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# Does C# Compiler calculate math on constants?

Given the following code:

``````const int constA = 10;
const int constB = 10;

function GetX(int input) {
int x = constA * constB * input;
...
return x;
}
``````

Will the .Net compiler 'replace' the expression and put 1000 so the calculation won't be repeated over and over?

In what siutation will the code run fastest:

1. ``````int x = constA * constB * input;
``````
2. ``````int x = 10 * 10 * input;
``````
3. ``````int x = 100 * input;
``````

I guess option 3 will be the faster then 2 but sometimes not the most readable option. Does the compiler recognize patterns like this and optimize it accordingly?

-
You mean put '100' instead of '1000' :) Could you not check this with for example ILSpy? – Mr47 Feb 7 '13 at 13:44
At the end of the day you still have to multiply by a variable `input`, which will be the bottleneck. So why bother? – BoltClock Feb 7 '13 at 13:45
Given question was simplified to show the problem real fast. I could of course give you the complete inheritance of classes etc etc... but I have chosen not to. – amaters Feb 7 '13 at 13:47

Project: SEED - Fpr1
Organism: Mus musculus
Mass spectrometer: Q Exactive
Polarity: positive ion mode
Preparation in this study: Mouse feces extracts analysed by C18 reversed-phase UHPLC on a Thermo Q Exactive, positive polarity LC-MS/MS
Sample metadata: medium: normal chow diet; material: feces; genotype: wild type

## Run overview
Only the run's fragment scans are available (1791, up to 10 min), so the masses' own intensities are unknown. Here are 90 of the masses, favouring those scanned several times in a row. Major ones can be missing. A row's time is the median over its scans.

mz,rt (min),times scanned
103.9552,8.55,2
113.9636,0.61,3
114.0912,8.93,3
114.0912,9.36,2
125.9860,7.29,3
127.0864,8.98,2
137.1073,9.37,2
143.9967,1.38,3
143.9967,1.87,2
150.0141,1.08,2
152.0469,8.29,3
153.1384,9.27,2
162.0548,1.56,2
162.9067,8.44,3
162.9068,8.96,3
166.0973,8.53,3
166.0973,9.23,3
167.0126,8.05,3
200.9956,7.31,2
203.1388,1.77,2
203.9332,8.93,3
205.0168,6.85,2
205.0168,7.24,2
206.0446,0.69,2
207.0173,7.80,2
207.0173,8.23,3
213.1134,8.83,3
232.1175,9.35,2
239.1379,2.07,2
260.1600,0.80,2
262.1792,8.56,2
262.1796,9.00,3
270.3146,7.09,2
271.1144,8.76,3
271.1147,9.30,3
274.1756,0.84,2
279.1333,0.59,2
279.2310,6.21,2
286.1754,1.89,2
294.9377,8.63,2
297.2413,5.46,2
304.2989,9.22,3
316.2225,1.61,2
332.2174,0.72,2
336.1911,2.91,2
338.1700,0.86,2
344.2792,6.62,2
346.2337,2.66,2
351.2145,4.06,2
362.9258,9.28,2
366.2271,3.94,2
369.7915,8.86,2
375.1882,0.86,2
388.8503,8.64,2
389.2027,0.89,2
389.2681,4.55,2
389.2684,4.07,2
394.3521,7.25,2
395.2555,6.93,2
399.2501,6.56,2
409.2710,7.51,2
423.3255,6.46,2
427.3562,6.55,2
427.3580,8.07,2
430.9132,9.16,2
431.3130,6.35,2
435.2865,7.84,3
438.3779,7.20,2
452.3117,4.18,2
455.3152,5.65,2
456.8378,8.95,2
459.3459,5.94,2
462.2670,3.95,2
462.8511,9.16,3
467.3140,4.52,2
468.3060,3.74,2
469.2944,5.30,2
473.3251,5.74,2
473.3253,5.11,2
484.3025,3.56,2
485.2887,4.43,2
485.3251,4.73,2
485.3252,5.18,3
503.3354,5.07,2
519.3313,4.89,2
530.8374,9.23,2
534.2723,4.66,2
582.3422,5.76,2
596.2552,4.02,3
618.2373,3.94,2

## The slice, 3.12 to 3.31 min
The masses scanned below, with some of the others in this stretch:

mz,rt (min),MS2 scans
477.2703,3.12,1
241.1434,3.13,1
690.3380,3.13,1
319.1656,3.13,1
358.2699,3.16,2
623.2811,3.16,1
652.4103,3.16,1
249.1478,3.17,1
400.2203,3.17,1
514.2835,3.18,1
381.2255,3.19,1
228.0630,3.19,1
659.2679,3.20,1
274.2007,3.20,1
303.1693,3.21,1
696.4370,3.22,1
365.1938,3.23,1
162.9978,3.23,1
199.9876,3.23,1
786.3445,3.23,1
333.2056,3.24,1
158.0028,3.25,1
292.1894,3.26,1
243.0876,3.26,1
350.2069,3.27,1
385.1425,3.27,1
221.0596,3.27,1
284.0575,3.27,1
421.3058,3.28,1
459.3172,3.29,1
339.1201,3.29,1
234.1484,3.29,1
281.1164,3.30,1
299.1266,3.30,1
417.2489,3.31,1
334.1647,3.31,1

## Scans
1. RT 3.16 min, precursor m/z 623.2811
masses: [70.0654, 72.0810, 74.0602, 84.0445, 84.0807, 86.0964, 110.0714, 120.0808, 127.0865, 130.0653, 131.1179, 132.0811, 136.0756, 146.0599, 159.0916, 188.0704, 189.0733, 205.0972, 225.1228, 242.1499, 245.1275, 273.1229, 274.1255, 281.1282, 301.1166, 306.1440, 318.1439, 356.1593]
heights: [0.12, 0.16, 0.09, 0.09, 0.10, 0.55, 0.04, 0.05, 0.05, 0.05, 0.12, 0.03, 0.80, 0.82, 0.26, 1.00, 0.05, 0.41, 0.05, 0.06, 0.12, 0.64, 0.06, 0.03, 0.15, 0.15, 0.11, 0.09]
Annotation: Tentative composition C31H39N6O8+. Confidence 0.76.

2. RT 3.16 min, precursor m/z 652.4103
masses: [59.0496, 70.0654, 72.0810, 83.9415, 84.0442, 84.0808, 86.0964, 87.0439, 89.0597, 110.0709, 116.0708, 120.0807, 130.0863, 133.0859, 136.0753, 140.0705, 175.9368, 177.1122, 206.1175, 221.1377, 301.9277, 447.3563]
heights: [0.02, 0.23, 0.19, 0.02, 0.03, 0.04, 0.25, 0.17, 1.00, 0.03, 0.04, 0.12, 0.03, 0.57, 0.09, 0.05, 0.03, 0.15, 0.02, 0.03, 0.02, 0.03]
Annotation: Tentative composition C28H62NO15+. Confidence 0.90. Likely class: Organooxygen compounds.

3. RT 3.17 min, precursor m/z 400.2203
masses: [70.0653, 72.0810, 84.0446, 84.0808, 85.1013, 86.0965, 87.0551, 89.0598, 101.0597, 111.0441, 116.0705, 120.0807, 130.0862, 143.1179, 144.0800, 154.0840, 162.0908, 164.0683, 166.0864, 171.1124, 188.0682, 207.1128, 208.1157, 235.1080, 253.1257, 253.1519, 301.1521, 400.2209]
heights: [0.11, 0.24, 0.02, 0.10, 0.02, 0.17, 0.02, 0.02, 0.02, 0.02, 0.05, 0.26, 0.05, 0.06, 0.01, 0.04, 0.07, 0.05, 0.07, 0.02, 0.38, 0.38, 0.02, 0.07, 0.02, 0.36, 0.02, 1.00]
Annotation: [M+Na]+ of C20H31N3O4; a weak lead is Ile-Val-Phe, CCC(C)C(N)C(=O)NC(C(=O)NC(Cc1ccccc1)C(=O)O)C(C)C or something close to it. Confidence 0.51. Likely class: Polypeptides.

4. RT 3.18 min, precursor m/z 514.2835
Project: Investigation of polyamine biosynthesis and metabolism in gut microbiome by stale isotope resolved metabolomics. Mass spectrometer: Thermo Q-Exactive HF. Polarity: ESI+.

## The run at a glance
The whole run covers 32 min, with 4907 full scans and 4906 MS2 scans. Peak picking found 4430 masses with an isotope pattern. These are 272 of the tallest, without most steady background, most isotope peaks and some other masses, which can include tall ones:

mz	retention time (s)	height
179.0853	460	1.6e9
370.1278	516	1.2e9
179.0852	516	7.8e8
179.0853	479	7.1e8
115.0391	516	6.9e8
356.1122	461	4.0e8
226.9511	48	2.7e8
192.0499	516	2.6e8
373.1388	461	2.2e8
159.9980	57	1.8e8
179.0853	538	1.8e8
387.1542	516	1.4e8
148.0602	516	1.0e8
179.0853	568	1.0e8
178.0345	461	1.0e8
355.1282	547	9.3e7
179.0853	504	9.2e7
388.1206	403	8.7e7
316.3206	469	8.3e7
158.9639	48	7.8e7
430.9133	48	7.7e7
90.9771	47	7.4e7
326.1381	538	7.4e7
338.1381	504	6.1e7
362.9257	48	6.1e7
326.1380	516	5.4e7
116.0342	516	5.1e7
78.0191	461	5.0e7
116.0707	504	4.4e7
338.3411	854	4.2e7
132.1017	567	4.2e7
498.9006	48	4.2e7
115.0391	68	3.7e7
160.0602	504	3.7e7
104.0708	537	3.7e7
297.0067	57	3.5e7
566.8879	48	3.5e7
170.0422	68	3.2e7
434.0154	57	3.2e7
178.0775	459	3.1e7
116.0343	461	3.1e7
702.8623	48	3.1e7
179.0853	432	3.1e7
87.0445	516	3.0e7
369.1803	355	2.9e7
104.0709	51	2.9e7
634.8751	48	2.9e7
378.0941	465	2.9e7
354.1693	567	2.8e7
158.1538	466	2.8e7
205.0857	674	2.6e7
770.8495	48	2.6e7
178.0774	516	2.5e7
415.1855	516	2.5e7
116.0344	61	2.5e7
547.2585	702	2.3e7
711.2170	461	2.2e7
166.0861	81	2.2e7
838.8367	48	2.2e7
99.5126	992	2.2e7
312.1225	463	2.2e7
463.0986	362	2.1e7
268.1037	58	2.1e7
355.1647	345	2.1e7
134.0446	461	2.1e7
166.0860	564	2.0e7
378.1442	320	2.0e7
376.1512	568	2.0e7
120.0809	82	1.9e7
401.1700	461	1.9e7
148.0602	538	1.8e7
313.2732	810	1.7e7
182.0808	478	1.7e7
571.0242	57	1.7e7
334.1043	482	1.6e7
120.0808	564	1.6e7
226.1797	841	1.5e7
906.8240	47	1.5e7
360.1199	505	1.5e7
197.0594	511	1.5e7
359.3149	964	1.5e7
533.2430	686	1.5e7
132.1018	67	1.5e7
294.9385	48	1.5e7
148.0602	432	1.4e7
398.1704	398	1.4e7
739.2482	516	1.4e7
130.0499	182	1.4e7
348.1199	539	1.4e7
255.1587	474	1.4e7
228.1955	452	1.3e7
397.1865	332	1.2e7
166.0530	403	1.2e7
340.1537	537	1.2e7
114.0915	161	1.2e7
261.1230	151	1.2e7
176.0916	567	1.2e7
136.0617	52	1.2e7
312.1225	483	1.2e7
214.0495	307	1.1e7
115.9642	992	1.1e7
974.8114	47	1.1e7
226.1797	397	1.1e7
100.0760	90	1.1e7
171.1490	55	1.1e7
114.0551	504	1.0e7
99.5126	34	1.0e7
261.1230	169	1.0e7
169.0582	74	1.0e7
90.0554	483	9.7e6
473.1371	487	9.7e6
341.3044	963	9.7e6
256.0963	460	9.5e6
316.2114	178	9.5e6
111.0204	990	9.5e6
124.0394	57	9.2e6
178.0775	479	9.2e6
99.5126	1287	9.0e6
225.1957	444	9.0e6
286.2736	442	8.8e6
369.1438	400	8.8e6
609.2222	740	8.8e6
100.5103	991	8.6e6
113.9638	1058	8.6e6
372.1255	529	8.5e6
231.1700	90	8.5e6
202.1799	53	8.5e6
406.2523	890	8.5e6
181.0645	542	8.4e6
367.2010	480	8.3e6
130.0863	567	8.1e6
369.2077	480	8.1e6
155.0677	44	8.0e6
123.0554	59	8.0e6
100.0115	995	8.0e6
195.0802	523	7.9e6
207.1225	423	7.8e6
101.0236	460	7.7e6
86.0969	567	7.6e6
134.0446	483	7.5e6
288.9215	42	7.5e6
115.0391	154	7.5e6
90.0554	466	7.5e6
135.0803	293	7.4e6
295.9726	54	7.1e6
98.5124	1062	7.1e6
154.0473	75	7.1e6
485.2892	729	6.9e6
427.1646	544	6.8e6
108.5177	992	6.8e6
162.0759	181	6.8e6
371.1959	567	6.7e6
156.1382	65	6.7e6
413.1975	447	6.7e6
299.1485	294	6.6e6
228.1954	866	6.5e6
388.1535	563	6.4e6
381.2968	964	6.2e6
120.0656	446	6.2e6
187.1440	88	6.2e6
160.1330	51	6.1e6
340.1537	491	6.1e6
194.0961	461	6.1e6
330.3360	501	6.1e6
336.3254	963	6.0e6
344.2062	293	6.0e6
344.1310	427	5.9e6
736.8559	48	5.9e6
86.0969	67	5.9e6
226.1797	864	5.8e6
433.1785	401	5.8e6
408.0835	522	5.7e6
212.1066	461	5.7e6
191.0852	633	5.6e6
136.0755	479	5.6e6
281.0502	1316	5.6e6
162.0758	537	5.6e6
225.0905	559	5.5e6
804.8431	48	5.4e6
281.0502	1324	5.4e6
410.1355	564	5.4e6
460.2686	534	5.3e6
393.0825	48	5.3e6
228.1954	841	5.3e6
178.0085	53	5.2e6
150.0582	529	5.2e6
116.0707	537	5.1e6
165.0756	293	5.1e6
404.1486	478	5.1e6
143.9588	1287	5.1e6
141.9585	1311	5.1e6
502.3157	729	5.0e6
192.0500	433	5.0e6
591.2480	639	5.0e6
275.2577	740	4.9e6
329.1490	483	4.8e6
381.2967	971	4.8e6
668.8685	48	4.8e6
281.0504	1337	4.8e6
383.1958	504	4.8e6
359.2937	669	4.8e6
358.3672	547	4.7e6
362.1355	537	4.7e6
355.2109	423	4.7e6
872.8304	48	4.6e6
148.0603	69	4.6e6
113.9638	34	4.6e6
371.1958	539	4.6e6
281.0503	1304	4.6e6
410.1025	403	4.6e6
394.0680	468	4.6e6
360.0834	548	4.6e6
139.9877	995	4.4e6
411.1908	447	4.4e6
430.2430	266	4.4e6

Off topic, if you have multiple calls to the `GetX` method, you could improve it's performance by getting rid of the `x` variable and use `return constA * constB * input;` instead of `return x;`. – Alex Filipovici Feb 7 '13 at 14:06
@AlexFilipovici - that's a fairly bald assertion, given we don't know what `...` does (including, any accesses to `x`), and that we don't know what the JIT would necessarily do if those were the only parts of the `GetX` function. Asserting that eliminating a local variable would (without any qualification) improve performance is unwarranted. – Damien_The_Unbeliever Feb 7 '13 at 20:30

Whenever an expression is of one of the types listed above and contains only the constructs listed above, the expression is evaluated at compile-time. This is true even if the expression is a sub-expression of a larger expression that contains non-constant constructs.

(and much more to read, if you want to) The "above" referred to is a bulleted list, including:

• References to const members of class and struct types.

and,

• The predefined +, –, *, /, %, <<, >>, &, |, ^, &&, ||, ==, !=, <, >, <=, and >= binary operators, provided each operand is of a type listed above.

So, to directly answer your question, yes, the compiler will perform the calculation at compile time.

-

``````const int constA = 2;
const int constB = 50;

void Main()
{

Console.WriteLine(GetX(12));
}

int GetX(int input)
{
int x = constA * constB * input;

return x;
}
``````

The IL is :

The hex 64 value (100 in decimal) is the result of the multiplication of the constants. The mul operation is the multiplication by `input`.

So it sounds like the operations applied to the constants are optimized by the compiler.

-
2 * 2 == 100 ?? – Dave Feb 21 '15 at 12:20
Oops, typo. Fixed. Thanks ! – Larry Mar 7 at 17:48